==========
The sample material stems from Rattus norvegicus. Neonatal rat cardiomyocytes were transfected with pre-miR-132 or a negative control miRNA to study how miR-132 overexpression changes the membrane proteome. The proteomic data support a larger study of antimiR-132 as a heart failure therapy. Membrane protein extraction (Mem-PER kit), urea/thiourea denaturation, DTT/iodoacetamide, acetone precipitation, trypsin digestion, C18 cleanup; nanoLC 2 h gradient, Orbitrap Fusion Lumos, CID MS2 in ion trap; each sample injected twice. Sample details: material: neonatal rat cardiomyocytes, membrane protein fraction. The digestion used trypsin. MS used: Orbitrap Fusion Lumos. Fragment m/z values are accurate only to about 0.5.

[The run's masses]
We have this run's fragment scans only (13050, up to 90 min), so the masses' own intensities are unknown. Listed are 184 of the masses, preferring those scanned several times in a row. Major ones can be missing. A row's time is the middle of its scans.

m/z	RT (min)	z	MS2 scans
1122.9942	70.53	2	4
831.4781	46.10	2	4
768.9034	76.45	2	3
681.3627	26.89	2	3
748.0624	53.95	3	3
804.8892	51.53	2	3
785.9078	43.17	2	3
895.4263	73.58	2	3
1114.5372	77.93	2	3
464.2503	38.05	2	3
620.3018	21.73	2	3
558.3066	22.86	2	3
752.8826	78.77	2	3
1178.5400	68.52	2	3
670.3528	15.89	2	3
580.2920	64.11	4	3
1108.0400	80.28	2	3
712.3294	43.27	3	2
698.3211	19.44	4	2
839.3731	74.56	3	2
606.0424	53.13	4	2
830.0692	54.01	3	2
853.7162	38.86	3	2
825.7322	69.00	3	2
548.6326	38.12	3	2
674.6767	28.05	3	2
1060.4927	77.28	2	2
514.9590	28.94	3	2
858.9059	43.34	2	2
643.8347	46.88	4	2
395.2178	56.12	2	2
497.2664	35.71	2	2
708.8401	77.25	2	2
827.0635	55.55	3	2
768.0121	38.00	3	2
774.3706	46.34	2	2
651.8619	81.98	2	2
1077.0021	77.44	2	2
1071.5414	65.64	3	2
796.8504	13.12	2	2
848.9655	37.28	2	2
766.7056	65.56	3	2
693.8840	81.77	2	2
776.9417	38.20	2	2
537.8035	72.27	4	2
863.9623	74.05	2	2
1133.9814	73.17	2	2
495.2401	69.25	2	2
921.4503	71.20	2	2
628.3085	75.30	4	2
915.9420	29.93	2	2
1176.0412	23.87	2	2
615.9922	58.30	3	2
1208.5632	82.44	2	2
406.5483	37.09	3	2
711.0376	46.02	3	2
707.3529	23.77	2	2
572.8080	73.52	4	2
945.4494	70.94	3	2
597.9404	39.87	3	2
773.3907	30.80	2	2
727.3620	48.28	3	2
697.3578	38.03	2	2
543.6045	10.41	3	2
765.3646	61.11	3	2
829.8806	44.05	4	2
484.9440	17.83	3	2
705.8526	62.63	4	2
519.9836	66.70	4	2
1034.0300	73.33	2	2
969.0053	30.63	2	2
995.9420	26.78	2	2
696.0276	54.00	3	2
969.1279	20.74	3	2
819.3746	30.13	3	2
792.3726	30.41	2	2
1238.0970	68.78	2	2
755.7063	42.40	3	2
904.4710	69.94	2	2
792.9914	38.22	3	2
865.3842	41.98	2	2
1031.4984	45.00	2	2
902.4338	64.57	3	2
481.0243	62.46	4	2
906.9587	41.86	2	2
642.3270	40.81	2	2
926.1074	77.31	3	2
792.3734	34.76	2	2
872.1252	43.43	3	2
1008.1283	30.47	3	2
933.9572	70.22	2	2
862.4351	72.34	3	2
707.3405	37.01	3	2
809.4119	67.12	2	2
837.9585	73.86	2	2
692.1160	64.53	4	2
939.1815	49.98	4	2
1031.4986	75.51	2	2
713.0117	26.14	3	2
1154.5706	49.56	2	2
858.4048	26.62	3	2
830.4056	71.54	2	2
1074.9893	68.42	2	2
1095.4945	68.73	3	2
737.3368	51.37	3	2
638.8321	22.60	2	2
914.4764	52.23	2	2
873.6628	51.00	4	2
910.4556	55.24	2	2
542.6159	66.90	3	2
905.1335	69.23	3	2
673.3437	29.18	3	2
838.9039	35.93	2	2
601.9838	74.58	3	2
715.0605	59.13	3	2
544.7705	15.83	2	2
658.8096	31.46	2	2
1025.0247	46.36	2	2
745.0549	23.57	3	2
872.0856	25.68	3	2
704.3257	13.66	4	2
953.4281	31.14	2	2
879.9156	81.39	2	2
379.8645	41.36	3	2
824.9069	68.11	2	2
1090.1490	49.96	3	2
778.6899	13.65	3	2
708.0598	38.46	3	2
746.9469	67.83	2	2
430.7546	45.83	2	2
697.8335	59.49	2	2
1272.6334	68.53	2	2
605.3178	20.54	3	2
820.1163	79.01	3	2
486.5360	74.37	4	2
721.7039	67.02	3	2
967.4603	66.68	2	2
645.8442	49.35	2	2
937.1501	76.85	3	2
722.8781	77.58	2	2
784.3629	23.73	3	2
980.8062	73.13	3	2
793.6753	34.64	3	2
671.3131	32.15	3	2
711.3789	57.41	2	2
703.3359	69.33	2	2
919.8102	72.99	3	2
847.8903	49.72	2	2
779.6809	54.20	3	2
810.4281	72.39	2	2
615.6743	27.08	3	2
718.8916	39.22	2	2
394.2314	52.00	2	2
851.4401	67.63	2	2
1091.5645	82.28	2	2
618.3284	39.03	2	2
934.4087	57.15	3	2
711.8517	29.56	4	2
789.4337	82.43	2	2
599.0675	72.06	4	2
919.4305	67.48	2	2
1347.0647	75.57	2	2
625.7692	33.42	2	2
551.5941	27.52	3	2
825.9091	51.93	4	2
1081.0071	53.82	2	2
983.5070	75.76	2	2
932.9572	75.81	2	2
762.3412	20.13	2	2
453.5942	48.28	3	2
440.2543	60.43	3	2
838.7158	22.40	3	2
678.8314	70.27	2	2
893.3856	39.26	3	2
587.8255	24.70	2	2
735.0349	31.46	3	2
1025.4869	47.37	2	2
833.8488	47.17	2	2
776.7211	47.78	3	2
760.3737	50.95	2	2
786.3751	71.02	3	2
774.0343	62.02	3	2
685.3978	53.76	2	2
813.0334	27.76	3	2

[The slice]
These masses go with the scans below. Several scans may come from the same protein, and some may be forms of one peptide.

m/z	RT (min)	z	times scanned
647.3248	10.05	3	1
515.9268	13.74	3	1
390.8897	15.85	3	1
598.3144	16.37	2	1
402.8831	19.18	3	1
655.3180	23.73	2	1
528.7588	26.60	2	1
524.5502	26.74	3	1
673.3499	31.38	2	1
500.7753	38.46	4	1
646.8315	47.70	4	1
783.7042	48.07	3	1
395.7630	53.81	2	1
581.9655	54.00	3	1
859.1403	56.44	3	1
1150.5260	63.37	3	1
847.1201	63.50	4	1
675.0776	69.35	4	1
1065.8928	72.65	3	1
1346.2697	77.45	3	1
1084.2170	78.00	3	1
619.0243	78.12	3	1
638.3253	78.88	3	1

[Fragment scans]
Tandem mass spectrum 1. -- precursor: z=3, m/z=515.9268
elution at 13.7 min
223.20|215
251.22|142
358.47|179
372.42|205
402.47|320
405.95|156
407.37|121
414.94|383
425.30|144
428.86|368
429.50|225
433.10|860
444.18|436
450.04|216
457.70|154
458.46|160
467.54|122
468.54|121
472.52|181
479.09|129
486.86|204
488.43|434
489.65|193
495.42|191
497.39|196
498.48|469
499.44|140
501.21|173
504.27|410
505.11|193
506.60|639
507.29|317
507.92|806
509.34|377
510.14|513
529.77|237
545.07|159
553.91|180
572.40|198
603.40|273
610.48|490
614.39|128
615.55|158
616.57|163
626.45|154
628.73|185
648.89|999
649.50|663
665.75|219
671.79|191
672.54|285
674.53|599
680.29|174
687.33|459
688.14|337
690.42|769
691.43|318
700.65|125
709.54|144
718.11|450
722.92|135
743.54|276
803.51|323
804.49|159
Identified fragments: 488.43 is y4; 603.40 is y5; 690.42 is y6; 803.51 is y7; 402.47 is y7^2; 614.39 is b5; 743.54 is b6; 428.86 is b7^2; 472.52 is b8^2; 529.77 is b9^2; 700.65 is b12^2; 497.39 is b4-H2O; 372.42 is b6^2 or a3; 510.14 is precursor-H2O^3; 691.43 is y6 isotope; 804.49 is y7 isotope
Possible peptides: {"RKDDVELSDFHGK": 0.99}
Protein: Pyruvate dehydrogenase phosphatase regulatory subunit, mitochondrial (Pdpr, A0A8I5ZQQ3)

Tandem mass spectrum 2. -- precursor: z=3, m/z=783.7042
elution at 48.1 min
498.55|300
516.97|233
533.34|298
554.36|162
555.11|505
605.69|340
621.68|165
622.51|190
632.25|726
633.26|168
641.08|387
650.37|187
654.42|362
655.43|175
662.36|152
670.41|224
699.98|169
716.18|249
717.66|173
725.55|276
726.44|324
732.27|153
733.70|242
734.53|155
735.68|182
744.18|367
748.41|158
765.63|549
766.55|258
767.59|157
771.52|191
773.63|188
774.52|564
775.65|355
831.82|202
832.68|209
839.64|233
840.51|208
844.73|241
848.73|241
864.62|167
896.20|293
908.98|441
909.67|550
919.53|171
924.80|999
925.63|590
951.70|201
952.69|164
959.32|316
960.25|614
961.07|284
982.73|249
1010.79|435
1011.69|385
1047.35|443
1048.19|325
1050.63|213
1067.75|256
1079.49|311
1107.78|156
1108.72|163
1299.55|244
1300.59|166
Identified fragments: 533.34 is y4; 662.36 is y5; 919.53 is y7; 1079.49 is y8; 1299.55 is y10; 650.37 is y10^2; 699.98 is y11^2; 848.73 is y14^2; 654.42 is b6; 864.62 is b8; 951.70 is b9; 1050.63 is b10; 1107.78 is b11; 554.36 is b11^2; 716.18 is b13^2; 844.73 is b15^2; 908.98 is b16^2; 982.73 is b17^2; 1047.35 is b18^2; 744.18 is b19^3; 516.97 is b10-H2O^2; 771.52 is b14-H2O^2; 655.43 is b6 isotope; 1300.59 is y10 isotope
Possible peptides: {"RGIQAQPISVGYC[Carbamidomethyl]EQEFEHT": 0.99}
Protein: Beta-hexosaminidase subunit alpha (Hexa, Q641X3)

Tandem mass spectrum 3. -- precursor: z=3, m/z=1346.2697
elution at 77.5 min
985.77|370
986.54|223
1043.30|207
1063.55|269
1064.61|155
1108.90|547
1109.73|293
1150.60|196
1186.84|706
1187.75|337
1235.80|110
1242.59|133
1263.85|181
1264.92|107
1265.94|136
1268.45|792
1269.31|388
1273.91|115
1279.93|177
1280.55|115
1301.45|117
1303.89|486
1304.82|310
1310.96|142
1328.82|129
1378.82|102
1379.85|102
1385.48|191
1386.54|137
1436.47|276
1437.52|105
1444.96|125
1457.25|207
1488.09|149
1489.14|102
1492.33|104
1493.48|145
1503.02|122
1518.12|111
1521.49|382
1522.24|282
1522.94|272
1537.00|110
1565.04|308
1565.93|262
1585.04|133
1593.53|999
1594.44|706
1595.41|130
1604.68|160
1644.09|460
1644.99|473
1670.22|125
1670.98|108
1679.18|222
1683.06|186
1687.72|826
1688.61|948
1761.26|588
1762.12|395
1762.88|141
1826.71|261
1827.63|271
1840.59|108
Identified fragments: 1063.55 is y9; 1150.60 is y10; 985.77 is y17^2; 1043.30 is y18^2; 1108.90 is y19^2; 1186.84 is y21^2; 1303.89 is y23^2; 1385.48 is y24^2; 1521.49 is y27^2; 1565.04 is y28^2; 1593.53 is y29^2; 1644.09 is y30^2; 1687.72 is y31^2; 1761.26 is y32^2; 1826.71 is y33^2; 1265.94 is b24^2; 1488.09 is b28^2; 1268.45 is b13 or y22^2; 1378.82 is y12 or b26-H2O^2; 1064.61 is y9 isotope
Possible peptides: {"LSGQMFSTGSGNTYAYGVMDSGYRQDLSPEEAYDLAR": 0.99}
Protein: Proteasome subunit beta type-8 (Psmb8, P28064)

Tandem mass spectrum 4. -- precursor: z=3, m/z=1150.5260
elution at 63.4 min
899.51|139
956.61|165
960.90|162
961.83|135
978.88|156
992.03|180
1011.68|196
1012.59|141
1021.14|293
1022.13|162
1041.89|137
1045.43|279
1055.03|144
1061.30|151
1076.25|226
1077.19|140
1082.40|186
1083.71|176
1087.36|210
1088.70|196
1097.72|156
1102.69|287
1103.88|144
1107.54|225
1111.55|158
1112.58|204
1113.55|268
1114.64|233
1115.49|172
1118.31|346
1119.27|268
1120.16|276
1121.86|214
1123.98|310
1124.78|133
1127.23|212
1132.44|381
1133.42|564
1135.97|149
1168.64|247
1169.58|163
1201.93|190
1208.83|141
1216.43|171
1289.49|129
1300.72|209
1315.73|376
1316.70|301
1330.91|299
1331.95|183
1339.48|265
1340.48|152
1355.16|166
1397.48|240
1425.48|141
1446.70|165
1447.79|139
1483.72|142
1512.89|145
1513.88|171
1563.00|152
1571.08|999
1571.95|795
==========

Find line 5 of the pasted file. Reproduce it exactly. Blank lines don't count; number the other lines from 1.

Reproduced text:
1122.9942	70.53	2	4